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Federal judge sides with immigrants who say they were unconstitutionally detained



In a class action lawsuit filed by the ACLU, a federal judge has ruled that the government’s practice of detaining certain immigrants by default violates their due process.

According to a court filing and ACLU Massachusetts release, the ruling holds that a class of immigrants in New England are entitled to bond hearings at which the government bears the burden of justifying an immigrant’s detention, and at which the immigration court must consider someone’s ability to pay when setting a bond amount.

“In America, liberty should be the norm for everyone—and detention the last resort,” said Carol Rose, executive director of the ACLU of Massachusetts. “This decision affirms that the government’s approach to detention is contrary to common sense and our fundamental values. We are thrilled that, as a result of this order, civil rights will be protected and families will be reunited.”

“This victory means that in order to keep an immigrant behind bars in this country, the government must prove why they should be detained—not the other way around,” said SangYeob Kim, immigration staff attorney at the ACLU of New Hampshire. “This lawsuit raised an alarming issue where due process was being denied to those that have the most difficulty accessing counsel and navigating the American immigration system.”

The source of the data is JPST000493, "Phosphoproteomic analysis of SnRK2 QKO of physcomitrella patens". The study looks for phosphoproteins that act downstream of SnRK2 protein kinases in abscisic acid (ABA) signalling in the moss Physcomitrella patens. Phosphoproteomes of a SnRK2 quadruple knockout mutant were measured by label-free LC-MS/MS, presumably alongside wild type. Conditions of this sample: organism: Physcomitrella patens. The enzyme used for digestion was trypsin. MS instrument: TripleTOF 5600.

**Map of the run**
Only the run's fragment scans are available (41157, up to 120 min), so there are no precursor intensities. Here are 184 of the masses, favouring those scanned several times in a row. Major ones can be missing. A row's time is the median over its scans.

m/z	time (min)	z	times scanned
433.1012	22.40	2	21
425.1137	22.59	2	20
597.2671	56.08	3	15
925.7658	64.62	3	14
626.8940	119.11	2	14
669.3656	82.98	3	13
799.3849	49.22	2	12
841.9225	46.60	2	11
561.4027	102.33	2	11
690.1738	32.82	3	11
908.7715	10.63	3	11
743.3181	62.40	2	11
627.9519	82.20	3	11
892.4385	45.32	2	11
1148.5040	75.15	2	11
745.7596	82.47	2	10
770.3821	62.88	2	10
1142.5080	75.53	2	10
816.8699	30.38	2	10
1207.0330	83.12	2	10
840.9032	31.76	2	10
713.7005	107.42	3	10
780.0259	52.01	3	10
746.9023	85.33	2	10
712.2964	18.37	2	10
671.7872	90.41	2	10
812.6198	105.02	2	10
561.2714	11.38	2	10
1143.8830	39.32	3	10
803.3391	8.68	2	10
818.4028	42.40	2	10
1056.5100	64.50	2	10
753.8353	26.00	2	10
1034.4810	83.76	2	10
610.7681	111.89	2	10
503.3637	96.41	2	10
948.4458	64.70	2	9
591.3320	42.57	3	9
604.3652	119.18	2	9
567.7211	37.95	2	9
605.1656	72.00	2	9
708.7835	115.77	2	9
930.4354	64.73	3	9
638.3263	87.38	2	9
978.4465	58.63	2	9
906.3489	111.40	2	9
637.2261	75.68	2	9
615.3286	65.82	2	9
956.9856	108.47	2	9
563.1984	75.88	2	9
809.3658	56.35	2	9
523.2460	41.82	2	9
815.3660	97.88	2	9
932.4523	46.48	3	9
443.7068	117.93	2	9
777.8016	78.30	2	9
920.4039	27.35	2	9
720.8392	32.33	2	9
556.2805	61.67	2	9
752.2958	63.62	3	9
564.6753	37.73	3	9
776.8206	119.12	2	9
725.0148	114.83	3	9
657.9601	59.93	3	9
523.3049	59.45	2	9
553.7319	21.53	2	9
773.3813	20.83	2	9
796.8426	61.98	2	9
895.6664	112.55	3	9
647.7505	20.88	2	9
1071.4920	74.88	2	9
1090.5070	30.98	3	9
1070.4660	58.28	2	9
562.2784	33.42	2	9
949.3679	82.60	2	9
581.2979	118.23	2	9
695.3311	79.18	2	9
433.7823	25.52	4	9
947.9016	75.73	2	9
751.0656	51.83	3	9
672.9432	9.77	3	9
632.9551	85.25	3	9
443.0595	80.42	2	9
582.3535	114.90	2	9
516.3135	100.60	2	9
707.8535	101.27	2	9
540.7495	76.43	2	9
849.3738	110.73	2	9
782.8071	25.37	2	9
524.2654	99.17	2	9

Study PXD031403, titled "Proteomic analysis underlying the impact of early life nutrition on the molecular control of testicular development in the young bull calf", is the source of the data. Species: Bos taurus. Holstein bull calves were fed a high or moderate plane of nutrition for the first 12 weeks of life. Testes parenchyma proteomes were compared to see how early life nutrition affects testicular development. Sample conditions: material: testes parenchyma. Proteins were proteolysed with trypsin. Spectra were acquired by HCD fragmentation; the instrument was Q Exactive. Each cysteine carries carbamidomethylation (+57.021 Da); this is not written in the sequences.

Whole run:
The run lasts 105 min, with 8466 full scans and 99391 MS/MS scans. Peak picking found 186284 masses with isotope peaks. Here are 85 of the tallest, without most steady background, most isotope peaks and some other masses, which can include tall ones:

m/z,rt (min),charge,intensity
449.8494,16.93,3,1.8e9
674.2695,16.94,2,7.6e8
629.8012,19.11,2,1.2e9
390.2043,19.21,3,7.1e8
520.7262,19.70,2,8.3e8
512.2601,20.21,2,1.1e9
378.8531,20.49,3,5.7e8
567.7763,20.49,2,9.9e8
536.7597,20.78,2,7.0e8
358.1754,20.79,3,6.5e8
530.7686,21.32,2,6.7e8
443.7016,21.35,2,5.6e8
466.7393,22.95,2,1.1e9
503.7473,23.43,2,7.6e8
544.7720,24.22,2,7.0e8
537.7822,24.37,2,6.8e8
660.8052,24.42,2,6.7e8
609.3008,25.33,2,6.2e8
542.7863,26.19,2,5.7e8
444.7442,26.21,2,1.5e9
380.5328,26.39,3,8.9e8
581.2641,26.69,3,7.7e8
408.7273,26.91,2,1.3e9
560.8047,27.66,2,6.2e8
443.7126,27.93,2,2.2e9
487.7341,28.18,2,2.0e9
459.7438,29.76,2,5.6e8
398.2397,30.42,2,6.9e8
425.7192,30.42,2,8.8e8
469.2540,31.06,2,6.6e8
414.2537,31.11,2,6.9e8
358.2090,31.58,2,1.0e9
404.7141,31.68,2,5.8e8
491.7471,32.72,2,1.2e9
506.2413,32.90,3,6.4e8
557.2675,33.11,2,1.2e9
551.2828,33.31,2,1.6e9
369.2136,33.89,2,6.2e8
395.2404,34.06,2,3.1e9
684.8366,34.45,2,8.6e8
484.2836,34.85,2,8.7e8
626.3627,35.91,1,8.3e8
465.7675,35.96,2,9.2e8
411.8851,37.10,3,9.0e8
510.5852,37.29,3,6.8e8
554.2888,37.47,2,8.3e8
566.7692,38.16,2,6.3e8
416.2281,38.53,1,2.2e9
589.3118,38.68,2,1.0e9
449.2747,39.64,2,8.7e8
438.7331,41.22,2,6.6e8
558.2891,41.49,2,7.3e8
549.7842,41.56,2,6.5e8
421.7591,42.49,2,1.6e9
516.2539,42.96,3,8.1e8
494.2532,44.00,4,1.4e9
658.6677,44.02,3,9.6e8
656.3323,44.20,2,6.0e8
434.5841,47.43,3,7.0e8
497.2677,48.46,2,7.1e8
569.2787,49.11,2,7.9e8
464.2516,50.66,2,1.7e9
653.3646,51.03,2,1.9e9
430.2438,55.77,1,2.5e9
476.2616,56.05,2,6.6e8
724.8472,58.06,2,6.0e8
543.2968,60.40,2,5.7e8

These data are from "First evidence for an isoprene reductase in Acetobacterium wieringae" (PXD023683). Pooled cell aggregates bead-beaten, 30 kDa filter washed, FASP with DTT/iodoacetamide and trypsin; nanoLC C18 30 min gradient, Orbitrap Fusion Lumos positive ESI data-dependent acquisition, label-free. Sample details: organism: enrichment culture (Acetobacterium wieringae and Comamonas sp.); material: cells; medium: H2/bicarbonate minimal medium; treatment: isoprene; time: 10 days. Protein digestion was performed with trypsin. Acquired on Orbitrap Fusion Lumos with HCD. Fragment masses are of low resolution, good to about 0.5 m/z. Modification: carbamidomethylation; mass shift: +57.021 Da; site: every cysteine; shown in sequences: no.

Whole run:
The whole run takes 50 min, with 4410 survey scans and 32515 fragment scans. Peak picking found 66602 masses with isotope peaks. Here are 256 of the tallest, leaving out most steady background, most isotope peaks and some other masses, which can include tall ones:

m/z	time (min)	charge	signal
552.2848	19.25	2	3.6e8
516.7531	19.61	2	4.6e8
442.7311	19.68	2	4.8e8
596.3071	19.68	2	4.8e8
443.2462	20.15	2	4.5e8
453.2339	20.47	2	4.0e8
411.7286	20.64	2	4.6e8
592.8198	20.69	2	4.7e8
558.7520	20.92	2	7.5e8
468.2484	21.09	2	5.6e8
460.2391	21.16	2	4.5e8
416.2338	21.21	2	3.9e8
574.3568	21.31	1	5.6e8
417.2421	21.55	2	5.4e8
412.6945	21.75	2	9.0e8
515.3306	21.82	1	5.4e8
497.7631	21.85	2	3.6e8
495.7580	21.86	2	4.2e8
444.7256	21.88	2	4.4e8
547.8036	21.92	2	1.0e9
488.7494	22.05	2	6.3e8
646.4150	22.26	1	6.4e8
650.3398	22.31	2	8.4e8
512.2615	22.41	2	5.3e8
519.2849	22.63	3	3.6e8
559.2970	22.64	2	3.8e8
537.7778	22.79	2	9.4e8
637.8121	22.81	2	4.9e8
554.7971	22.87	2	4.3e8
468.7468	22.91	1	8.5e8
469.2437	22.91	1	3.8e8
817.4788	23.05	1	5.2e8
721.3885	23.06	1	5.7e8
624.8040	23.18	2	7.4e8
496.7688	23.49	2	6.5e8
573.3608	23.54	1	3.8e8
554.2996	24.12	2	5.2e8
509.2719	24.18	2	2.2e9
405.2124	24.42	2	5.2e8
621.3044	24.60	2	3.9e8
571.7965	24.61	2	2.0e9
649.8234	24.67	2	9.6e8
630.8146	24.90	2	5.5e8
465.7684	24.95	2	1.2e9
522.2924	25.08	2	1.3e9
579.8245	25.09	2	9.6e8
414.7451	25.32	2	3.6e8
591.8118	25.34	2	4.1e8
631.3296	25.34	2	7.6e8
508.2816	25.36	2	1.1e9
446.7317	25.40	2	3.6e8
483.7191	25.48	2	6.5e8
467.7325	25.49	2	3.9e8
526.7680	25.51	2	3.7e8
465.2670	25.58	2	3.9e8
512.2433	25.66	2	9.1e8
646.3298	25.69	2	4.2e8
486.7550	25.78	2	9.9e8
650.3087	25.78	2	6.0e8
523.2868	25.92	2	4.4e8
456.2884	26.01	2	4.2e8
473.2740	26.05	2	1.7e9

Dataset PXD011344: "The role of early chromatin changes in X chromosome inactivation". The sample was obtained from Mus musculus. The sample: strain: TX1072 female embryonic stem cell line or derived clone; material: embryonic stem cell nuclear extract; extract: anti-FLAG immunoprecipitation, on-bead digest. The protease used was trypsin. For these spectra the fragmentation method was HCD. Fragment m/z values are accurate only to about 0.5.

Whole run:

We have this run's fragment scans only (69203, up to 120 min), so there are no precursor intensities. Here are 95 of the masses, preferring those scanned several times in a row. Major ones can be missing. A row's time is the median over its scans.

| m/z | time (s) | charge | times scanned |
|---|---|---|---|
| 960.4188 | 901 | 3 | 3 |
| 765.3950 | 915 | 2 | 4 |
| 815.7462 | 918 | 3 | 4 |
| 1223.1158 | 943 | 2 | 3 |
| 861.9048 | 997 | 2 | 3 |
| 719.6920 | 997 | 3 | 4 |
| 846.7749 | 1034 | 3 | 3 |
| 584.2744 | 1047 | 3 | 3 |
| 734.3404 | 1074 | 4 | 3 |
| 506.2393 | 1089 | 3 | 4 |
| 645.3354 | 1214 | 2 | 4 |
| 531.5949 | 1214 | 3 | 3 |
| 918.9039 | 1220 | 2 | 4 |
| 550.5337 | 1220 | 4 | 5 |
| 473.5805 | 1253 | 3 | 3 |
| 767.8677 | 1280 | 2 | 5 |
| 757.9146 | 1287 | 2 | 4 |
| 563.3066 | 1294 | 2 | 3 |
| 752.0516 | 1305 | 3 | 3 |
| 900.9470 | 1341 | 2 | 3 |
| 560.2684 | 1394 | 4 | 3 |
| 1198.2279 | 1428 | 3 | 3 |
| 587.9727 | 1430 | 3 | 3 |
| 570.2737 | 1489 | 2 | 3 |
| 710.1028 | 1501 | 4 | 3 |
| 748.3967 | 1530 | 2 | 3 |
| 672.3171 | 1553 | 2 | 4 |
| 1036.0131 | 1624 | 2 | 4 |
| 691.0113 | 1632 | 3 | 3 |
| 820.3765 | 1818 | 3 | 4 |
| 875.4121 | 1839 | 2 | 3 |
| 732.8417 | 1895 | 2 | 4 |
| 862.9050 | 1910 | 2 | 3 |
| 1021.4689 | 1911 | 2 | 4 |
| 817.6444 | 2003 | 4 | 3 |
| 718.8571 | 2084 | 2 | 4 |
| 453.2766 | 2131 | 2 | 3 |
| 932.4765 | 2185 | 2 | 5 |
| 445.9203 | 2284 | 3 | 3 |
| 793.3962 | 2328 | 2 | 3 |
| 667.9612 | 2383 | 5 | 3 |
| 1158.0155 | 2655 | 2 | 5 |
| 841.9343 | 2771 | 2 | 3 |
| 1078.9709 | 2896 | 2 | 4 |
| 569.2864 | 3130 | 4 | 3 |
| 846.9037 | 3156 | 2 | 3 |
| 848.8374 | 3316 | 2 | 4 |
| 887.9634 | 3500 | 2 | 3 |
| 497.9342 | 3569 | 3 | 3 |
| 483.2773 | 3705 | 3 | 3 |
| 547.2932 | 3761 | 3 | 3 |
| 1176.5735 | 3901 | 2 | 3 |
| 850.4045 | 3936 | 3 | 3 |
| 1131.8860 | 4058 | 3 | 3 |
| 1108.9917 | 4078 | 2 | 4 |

In June, the ACLU of Massachusetts, the ACLU of New Hampshire, and the law firm Mintz filed the lawsuit on behalf of immigrants who were jailed due to hearings in which the detainee was required to bear the burden of proof.

Judge Saris felt it should be the other way around.

As a result of the lawsuit, the three named plaintiffs have been released from detention. In August, a federal judge granted class certification, extending the impact of the lawsuit to potentially hundreds of immigrants in New England.

“We are gratified by Judge Saris’ decision today, which will help to ensure that immigrant individuals who are detained in Massachusetts, or whose cases that are adjudicated here, will get the constitutional and statutory protections they deserve,” said Susan Finegan, Member and Chair of the Pro Bono Committee at Mintz. “The government has systematically deprived these individuals of their liberty without showing a good reason for doing so, and we are proud to play a role in ending this baseless practice.”

The ruling announces a permanent injunction, effective December 13, 2019, that will require the government to bear the burden of proof, and for the immigration court to consider ability to pay, at bond hearings in the Boston Immigration Court, which serves Maine, New Hampshire, Vermont, Massachusetts, and Rhode Island. The permanent injunction will also require the government to disclose information about people who have already been ordered detained in prior immigration hearings.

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